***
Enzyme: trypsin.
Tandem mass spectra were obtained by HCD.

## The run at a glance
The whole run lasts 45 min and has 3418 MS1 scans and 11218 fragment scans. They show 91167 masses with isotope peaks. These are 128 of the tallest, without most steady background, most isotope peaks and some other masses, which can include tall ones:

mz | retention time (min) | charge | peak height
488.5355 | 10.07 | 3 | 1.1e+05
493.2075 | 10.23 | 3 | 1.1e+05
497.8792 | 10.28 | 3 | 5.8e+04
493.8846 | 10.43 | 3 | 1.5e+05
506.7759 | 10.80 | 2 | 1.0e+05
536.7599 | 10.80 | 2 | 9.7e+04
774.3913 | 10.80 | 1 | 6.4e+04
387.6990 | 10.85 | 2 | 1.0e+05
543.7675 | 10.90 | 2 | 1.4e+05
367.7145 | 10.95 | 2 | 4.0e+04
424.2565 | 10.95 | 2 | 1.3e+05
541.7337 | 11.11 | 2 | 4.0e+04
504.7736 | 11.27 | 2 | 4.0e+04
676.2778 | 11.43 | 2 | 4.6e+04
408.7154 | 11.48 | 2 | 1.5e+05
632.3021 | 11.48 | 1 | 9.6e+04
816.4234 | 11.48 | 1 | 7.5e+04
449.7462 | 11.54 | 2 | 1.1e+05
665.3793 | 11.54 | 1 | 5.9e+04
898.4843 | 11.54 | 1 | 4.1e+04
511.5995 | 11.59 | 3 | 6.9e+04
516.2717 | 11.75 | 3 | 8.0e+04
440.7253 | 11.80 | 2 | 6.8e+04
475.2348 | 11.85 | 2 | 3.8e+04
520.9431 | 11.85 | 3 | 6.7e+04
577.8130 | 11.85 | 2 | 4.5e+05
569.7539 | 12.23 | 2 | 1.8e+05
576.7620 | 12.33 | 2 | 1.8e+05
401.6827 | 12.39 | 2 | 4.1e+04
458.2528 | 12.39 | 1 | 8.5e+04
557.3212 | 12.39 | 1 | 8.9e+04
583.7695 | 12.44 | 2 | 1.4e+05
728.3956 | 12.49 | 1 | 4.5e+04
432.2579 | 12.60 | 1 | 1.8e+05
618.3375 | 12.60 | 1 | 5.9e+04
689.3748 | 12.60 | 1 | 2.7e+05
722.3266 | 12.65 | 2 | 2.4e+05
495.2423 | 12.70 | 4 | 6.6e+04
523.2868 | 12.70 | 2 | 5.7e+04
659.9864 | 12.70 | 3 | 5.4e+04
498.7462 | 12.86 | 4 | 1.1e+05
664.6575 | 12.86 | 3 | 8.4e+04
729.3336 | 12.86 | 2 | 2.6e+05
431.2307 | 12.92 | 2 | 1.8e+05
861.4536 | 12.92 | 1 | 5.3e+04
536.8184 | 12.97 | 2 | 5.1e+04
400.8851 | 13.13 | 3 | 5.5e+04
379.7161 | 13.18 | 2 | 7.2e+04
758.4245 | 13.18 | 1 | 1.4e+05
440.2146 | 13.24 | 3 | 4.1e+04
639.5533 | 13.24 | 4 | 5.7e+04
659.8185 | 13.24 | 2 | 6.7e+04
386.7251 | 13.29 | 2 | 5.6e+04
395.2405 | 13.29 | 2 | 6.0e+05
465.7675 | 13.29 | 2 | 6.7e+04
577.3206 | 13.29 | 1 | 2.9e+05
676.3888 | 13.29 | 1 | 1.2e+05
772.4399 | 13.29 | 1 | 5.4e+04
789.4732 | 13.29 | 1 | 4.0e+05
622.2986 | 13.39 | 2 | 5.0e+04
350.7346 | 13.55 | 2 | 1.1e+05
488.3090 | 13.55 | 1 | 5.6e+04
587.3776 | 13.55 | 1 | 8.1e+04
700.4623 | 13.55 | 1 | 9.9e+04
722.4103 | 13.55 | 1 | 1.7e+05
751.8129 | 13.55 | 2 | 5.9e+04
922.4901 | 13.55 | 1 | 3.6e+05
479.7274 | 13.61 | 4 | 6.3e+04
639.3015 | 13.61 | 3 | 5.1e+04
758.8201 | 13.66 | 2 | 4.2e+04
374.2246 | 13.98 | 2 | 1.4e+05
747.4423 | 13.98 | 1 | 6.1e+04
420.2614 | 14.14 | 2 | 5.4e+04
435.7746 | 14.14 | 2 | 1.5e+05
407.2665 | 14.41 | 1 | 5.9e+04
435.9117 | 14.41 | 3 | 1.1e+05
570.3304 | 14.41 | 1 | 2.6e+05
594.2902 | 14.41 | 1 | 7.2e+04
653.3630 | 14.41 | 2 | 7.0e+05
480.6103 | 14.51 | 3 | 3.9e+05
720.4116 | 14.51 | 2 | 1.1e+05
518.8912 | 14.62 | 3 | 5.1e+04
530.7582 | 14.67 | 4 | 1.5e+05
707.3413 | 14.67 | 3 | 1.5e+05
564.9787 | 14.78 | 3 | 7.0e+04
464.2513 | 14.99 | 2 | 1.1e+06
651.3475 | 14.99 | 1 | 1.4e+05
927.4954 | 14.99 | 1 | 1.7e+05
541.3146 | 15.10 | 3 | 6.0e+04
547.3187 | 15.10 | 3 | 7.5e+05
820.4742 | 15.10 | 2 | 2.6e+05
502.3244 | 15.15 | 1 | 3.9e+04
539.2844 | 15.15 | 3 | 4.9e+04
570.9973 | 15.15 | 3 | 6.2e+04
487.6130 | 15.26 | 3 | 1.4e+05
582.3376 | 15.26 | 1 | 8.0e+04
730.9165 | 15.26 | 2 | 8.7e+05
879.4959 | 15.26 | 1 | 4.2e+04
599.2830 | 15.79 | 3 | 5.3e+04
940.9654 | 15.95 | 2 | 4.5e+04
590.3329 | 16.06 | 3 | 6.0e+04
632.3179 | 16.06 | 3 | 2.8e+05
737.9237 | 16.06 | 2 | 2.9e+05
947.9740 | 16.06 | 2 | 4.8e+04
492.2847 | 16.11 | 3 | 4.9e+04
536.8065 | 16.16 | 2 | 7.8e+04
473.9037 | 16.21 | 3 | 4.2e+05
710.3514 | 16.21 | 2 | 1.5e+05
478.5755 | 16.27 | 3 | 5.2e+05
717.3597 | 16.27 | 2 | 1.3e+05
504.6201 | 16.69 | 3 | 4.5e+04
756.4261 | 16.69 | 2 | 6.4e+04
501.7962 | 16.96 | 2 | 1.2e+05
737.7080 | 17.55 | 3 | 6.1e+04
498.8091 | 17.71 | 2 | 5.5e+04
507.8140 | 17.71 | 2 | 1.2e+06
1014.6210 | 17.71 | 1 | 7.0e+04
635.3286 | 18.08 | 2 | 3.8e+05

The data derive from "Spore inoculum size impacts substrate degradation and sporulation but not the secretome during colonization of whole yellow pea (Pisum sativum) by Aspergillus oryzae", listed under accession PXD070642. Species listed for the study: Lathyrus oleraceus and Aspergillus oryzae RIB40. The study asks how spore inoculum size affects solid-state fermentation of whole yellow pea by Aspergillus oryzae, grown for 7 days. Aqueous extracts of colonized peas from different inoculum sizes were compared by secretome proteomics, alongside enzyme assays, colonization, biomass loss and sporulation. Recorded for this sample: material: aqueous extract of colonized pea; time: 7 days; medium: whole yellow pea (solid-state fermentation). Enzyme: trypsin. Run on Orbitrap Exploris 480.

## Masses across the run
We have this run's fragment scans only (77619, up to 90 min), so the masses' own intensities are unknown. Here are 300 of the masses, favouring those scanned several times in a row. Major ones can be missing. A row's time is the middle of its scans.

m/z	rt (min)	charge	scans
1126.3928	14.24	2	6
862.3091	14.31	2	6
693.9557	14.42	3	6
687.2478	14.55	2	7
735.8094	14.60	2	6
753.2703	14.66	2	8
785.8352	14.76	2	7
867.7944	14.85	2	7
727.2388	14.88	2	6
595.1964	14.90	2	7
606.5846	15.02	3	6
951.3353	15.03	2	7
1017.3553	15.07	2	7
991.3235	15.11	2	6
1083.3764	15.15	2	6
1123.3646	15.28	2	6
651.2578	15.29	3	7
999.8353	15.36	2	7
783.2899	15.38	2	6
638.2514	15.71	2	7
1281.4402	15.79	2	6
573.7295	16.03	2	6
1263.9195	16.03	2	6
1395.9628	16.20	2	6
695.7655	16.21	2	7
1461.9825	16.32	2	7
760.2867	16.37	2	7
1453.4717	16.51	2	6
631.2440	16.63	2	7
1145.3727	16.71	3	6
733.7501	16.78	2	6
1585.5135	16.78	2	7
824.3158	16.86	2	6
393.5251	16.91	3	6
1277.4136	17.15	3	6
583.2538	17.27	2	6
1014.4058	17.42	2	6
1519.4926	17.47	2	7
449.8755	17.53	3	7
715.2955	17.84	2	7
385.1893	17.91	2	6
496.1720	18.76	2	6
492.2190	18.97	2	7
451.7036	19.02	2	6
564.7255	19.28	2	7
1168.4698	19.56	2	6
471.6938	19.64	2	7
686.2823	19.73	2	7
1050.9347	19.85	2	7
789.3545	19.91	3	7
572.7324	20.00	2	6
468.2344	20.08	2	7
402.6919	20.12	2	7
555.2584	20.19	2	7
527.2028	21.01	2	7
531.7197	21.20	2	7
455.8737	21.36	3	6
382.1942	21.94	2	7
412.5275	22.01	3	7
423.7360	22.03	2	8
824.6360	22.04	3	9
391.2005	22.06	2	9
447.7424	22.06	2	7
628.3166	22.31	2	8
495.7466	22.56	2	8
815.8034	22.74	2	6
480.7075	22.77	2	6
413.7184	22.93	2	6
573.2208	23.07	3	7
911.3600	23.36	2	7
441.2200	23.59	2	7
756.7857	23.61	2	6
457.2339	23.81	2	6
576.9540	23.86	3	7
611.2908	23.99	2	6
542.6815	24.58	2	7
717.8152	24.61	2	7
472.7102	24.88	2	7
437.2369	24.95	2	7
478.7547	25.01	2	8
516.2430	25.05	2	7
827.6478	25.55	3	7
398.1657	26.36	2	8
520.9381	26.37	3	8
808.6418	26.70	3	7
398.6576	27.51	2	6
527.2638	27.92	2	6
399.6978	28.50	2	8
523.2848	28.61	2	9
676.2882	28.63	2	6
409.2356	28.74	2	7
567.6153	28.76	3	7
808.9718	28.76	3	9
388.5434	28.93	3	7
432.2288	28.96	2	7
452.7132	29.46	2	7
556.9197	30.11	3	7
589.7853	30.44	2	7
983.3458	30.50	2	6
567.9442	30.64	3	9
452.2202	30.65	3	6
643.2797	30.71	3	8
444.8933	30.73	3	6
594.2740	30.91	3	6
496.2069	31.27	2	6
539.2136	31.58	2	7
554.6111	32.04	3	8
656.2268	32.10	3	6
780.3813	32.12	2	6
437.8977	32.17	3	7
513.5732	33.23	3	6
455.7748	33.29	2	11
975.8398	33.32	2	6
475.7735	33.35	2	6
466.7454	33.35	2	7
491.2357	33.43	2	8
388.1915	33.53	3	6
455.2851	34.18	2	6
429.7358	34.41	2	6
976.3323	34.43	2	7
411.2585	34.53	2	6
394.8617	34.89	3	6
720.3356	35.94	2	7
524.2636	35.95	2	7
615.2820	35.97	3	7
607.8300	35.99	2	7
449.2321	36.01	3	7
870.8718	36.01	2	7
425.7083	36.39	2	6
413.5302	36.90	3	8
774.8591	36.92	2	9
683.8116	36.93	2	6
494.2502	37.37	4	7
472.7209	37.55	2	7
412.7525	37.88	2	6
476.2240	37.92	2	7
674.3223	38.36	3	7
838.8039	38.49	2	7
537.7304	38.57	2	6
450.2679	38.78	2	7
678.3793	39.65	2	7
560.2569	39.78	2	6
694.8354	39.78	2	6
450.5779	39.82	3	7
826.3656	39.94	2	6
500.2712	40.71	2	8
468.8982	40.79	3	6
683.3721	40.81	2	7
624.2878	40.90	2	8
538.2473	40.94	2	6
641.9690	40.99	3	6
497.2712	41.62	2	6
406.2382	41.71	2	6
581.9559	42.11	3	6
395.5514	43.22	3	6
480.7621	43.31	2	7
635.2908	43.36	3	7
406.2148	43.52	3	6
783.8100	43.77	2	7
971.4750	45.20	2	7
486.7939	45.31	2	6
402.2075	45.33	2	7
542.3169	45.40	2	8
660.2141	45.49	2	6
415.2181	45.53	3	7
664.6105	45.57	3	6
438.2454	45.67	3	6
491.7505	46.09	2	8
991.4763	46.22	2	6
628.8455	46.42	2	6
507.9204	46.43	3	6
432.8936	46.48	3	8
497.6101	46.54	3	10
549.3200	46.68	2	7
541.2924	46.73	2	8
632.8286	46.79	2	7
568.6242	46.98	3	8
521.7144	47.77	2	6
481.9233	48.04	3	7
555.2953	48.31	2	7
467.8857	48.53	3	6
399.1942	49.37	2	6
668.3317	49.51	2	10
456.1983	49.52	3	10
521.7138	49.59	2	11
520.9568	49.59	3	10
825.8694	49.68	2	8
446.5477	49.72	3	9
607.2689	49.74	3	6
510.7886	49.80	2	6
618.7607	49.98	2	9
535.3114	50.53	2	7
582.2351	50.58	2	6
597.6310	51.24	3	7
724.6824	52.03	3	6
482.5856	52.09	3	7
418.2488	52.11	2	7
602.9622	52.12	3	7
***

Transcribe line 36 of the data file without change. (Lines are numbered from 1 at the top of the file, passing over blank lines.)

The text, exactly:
557.3212 | 12.39 | 1 | 8.9e+04